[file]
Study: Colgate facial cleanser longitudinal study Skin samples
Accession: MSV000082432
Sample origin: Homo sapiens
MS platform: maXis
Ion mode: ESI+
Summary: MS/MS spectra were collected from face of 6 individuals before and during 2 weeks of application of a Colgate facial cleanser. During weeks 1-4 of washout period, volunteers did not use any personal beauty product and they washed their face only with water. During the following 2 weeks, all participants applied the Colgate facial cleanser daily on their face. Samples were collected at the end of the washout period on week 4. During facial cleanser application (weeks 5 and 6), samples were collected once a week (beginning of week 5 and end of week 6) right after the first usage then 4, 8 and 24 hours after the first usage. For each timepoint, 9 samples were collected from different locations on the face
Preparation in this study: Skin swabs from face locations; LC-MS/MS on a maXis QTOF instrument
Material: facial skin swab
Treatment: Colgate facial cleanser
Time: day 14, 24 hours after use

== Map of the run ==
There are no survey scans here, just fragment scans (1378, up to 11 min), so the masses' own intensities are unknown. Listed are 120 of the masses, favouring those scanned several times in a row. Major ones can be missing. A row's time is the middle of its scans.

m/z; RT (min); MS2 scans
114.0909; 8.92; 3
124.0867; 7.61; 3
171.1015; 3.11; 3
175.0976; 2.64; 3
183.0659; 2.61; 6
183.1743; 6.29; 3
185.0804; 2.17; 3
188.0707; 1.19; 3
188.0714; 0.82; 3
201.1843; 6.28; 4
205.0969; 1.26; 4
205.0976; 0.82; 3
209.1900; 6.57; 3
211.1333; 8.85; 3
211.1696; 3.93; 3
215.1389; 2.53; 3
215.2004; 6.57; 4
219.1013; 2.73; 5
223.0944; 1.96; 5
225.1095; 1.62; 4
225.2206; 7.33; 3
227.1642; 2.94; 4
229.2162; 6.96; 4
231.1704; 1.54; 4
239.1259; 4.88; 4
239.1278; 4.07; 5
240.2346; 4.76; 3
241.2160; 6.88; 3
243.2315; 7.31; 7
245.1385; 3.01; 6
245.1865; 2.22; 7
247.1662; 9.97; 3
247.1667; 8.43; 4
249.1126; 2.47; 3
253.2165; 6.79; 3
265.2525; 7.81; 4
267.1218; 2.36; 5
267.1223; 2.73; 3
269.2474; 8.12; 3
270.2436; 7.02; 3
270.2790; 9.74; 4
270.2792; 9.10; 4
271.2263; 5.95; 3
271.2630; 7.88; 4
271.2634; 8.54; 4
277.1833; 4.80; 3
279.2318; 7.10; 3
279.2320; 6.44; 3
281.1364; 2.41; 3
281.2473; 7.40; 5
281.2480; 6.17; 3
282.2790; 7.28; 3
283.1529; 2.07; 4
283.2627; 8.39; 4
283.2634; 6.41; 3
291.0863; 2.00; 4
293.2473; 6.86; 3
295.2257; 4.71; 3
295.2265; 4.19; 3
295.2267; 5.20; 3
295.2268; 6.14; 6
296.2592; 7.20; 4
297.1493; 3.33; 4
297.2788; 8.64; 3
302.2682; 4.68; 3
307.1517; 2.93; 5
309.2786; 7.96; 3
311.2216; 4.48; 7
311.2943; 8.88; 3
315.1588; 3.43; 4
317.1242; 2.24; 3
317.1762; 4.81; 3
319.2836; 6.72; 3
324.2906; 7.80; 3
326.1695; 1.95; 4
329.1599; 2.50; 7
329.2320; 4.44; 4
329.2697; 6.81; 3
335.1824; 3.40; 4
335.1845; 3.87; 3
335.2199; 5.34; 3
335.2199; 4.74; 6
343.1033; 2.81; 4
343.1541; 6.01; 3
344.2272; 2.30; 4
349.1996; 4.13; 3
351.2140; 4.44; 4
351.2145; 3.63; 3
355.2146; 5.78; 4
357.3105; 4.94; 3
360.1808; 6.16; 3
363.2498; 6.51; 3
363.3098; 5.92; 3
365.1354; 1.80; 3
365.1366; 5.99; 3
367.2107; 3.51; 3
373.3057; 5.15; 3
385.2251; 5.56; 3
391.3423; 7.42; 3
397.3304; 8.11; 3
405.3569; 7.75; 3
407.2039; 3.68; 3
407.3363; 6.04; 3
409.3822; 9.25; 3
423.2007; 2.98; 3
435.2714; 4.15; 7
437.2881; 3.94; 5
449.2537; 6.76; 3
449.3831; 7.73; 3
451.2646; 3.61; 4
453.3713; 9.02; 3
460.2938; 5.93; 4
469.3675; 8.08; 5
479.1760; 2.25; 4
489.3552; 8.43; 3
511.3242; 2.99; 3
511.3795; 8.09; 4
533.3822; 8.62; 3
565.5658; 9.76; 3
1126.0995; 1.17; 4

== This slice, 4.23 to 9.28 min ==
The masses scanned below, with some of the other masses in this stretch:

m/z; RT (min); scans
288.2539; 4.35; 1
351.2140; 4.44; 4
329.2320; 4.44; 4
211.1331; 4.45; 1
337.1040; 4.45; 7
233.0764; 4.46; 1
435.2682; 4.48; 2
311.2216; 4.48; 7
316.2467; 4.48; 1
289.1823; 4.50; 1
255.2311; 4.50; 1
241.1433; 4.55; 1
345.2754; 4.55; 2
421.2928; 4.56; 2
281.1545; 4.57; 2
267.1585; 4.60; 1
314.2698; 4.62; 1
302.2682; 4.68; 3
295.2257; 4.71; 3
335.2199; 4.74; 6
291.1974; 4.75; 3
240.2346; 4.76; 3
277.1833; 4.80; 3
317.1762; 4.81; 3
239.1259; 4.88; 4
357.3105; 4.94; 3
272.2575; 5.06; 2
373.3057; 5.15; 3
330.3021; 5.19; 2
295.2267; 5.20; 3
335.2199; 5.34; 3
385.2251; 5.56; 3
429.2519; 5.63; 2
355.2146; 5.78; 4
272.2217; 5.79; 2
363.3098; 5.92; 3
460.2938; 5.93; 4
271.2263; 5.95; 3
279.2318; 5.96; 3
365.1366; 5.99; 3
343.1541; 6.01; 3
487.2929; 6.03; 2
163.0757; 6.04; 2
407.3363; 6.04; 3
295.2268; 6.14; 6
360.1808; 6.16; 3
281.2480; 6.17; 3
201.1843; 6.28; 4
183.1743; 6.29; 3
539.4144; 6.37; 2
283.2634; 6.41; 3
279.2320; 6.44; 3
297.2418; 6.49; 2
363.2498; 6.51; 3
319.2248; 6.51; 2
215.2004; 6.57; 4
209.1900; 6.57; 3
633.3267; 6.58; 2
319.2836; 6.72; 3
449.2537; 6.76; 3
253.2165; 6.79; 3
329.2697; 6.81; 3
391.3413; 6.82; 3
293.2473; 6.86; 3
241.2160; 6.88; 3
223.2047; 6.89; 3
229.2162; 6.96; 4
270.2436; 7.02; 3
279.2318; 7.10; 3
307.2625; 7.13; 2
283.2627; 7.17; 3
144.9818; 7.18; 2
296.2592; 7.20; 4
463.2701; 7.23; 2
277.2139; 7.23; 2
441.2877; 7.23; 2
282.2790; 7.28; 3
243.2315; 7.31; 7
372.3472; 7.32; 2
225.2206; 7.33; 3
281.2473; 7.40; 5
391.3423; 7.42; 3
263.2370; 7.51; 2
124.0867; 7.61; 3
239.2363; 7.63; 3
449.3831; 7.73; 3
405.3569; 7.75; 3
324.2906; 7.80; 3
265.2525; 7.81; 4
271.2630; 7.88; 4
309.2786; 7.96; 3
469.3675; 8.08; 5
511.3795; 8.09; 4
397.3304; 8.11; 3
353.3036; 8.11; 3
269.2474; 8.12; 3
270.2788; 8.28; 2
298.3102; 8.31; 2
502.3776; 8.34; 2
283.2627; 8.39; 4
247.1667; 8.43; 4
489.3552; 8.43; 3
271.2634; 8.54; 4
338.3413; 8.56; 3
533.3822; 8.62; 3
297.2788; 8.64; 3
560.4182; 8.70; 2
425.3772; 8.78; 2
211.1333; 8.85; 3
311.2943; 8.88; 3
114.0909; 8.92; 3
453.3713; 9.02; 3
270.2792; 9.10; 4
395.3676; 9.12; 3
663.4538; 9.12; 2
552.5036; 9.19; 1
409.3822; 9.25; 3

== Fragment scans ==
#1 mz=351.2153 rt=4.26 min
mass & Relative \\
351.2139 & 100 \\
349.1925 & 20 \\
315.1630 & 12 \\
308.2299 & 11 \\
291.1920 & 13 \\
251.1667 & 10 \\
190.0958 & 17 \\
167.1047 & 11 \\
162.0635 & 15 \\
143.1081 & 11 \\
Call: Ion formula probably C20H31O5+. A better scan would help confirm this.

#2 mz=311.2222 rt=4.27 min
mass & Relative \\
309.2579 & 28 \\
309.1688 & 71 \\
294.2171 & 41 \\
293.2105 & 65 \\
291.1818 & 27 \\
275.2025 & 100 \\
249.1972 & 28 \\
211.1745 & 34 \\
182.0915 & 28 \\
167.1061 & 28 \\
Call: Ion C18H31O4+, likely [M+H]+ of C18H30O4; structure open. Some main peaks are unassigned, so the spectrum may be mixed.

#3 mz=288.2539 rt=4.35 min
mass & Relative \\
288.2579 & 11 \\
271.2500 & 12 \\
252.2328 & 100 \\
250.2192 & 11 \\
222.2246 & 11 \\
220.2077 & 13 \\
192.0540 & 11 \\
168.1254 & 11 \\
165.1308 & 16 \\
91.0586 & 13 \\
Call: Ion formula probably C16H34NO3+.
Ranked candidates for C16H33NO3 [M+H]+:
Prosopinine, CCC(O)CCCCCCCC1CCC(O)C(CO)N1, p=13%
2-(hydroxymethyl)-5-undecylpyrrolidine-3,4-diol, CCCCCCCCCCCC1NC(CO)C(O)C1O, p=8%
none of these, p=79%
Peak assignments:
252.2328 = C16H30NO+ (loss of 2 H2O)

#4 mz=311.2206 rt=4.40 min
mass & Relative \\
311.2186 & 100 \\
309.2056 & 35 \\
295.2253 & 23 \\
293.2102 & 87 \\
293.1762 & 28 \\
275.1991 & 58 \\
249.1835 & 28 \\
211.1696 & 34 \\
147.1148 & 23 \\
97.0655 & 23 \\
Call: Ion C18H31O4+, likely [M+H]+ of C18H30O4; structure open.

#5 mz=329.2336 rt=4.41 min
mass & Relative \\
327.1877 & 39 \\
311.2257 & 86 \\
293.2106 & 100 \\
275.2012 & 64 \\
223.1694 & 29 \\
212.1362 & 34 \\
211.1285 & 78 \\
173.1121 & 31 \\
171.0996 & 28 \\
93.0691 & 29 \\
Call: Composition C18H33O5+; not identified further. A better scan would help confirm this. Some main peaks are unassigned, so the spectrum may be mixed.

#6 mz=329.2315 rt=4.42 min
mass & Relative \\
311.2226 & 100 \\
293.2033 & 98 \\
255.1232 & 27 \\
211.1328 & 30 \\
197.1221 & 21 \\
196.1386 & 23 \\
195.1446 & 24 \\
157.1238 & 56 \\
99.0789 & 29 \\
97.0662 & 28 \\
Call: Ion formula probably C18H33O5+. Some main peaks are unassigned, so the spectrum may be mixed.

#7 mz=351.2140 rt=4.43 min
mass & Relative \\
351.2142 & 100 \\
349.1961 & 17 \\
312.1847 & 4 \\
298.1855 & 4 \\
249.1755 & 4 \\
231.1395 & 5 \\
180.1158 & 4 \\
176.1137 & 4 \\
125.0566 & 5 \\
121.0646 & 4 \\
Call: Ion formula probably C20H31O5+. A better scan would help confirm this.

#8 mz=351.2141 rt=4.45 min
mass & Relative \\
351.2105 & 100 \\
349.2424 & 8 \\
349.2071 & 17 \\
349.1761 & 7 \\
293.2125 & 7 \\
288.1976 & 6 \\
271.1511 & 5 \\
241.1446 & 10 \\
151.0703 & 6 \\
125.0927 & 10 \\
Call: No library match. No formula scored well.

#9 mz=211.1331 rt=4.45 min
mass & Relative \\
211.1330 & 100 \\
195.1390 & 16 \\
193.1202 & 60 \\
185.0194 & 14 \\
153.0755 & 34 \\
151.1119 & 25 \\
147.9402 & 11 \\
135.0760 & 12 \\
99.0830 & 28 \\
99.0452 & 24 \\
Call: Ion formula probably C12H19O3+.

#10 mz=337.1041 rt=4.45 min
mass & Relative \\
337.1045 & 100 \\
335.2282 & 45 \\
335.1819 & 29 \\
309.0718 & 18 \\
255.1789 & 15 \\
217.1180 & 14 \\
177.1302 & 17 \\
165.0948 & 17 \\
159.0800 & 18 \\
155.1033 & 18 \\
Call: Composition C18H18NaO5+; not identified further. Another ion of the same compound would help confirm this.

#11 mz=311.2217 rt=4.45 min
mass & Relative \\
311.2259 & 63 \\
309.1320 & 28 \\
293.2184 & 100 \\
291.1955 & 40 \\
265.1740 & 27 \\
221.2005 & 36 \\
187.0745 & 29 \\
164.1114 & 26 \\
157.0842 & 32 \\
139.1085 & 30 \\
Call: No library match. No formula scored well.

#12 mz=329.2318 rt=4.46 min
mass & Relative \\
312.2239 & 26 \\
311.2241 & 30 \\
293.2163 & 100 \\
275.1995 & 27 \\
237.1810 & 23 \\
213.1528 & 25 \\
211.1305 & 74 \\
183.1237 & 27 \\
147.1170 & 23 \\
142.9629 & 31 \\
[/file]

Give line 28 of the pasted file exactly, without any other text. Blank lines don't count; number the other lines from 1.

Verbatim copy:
211.1696; 3.93; 3